Patience with your topic, and more importantly with yourself is crucial — there’s no field of knowledge that someone in the world hasn’t managed to learn, starting from exactly where you are.

    A Feeling for Connectedness

    This is the hardest talent to cultivate, and is where most people flounder when approaching a new topic.

    A new body of knowledge is always easiest to learn if you can figure out the way it connects to what you already know. For years, I struggled with calculus in college until one day, my chemistry professor demonstrated how to do half-life calculations using integrals. From then on, calculus came much easier, because I had made a connection between a concept I understood well (the chemistry of half-lifes) and a field I had always struggled in (higher maths).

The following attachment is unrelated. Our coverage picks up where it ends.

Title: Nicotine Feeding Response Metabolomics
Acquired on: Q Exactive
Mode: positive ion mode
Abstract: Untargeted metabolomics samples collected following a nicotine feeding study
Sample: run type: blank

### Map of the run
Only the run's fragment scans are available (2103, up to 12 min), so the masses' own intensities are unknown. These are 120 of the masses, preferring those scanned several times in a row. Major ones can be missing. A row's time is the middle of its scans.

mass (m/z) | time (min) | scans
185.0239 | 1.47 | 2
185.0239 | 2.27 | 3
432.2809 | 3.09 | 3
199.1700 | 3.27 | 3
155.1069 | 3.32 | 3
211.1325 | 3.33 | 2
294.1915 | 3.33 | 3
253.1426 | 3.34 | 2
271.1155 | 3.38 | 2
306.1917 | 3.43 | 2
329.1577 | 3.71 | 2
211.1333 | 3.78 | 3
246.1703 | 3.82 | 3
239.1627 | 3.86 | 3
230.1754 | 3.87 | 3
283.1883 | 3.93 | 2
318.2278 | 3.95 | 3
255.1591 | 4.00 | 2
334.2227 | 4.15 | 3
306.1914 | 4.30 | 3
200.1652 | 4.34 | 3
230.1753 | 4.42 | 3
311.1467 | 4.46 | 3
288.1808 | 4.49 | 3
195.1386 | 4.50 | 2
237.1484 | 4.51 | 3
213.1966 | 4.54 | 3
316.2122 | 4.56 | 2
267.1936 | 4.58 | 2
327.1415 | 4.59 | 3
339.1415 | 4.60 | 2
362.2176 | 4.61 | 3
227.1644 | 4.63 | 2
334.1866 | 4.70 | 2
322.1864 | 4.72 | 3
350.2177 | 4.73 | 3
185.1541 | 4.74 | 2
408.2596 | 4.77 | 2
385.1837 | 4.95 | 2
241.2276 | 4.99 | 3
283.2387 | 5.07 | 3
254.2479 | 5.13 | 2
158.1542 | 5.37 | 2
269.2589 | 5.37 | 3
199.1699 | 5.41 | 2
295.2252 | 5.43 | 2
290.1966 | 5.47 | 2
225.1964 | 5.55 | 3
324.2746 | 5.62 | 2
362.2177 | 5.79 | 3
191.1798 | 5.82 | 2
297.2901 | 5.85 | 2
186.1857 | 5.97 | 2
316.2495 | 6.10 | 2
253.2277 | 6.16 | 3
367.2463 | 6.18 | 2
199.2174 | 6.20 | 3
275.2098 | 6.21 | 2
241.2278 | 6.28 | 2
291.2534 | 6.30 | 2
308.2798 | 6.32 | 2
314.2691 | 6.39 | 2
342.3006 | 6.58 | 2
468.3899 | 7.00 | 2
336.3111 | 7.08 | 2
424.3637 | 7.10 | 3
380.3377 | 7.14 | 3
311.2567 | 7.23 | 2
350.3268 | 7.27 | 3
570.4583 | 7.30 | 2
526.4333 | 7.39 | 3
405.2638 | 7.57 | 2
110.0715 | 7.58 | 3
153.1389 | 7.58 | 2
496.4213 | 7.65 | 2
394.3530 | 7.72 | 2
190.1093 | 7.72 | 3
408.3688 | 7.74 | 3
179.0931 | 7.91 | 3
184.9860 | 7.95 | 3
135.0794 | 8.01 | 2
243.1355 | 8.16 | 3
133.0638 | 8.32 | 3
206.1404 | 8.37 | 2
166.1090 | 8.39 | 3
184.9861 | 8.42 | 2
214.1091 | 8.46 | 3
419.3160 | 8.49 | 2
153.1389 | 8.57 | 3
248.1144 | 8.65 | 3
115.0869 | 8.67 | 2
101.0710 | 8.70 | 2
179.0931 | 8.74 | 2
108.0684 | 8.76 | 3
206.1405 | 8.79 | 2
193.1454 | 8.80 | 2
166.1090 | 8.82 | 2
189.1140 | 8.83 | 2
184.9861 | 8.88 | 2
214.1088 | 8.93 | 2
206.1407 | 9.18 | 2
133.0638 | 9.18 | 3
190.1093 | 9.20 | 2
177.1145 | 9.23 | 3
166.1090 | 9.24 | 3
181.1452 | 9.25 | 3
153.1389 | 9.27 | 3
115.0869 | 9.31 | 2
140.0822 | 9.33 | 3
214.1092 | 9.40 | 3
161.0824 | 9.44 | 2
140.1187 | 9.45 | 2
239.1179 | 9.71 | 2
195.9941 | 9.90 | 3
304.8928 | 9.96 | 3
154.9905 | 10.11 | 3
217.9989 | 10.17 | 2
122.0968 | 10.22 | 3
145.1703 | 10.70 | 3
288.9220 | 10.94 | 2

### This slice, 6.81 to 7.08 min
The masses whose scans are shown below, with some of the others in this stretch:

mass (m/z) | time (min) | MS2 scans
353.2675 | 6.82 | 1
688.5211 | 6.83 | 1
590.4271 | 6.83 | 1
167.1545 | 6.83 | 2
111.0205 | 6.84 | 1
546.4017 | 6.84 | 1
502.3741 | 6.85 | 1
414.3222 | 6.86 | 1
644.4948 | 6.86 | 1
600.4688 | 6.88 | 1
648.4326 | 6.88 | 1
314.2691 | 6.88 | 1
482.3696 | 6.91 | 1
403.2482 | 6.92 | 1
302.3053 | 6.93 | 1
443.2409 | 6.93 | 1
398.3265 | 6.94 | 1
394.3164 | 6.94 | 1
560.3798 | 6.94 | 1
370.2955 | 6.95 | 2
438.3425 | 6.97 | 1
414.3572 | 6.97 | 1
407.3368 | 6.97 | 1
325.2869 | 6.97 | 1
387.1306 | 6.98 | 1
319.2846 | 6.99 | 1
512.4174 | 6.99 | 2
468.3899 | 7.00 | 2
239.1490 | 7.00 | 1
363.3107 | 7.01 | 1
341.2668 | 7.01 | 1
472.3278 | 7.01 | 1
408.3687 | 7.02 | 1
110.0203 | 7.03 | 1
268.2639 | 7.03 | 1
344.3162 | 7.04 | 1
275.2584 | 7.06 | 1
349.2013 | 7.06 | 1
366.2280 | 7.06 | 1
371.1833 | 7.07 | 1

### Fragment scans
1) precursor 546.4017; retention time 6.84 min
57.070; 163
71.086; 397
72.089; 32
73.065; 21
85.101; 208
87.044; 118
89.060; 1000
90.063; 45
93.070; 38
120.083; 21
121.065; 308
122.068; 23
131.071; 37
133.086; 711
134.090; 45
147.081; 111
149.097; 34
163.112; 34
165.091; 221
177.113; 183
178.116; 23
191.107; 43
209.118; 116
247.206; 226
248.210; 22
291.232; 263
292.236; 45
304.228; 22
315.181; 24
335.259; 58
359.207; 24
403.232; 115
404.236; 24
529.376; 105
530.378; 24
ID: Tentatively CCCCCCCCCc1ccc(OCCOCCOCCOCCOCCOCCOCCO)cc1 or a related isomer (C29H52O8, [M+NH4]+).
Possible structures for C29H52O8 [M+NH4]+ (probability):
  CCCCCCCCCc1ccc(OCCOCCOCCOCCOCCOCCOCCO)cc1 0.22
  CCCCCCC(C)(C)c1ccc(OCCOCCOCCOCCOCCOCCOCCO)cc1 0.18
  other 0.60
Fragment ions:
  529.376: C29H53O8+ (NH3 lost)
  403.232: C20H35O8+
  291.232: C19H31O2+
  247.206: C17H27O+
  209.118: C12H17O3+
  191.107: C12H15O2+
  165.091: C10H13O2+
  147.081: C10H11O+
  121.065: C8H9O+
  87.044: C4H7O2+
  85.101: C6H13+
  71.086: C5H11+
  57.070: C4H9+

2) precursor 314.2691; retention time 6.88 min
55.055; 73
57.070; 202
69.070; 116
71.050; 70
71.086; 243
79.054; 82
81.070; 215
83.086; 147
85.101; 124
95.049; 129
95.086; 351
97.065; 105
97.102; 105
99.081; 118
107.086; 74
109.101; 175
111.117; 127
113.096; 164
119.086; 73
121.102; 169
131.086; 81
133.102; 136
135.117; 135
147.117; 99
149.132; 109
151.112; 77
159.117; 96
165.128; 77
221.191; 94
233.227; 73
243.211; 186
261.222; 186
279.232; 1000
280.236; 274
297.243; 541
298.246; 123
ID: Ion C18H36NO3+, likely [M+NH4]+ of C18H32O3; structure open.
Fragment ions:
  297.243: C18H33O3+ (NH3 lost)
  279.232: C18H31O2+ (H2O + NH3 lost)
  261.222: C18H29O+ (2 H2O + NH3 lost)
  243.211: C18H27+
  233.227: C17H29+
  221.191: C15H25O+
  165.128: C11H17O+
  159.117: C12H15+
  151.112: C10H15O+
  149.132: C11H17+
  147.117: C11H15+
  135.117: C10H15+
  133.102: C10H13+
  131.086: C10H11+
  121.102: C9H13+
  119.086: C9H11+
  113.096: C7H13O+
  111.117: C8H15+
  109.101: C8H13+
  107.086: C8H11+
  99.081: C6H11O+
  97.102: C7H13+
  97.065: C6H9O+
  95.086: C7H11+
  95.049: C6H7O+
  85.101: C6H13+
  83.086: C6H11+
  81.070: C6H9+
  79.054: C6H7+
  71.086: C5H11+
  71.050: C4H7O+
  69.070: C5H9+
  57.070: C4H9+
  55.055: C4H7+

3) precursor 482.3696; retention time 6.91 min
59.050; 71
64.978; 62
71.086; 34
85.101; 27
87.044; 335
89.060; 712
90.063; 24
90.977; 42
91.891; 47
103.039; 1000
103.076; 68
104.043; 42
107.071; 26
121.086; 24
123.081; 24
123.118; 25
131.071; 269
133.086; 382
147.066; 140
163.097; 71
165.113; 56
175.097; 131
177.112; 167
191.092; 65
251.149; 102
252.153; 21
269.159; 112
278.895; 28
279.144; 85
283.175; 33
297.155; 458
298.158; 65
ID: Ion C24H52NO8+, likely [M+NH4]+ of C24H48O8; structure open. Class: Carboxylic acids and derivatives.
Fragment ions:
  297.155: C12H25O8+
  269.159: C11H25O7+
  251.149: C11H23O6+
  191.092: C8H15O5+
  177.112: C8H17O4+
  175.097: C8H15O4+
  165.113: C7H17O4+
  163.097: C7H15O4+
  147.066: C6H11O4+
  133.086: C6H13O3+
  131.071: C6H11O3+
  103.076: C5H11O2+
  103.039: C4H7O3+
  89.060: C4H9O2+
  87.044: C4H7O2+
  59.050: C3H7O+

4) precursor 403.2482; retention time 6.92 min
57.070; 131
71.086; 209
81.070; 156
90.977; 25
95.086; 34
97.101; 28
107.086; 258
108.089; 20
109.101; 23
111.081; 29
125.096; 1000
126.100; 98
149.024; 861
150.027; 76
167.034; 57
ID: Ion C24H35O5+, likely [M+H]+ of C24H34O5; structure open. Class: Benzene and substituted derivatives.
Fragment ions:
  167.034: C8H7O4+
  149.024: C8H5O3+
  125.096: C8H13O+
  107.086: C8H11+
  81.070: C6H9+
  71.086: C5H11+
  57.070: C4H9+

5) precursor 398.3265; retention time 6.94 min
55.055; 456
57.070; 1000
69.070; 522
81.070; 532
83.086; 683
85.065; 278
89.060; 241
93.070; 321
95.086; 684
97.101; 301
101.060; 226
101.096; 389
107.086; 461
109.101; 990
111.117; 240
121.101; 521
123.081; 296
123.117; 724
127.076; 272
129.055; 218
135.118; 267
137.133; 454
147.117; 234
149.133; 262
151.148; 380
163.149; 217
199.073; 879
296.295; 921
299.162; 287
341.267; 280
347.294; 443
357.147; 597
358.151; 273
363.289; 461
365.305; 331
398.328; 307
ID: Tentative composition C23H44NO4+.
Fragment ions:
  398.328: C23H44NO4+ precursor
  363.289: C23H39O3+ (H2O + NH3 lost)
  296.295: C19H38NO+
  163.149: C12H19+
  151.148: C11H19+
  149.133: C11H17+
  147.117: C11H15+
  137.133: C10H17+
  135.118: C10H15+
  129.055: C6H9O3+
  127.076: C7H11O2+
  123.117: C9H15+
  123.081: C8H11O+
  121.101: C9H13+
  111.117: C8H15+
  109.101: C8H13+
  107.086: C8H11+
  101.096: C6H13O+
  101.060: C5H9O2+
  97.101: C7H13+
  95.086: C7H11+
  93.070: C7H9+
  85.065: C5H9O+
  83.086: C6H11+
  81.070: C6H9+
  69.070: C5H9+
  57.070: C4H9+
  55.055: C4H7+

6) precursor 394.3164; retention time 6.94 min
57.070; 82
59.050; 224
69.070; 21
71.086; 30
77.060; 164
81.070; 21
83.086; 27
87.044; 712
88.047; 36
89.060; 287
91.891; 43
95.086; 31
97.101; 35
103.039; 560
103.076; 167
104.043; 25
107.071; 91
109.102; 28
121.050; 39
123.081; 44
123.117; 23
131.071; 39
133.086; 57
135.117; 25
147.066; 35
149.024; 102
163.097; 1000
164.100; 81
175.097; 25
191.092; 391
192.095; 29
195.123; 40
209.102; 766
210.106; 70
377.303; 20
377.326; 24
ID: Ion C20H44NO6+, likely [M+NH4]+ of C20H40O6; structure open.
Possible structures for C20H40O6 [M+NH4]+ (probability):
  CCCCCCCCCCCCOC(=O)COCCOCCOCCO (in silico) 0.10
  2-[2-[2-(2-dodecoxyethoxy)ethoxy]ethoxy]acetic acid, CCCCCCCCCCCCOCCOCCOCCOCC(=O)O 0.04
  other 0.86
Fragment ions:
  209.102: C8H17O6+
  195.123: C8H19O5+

The more you look for and pay attention to the connections between different fields, the more readily your mind will be able to latch onto new concepts.

    With a learning attitude in place, working your way into a new topic is simply a matter of research, practice, networking, and scheduling:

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    1. Research

    Of course, the most important step in learning something new is actually finding out stuff about it. I tend to go through three distinct phases when I’m teaching myself a new topic:

    Learning the Basics

    Start as all things start today: Google it! Somehow people managed to learn before Google ( I learned HTML when Altavista was the best we got!) but nowadays a well-formed search on Google will get you a wealth of information on any topic in seconds.

    Surfing Wikipedia articles is a great way to get a basic grounding in a new field, too — and usually the Wikipedia entry for your search term will be on the first page of your Google search.

    What I look for is basic information and then the work of experts — blogs by researchers in a field, forums about a topic, organizational websites, magazines. I subscribe to a bunch of RSS feeds to keep up with new material as it’s posted, I print out articles to read in-depth later, and I look for the names of top authors or top books in the field.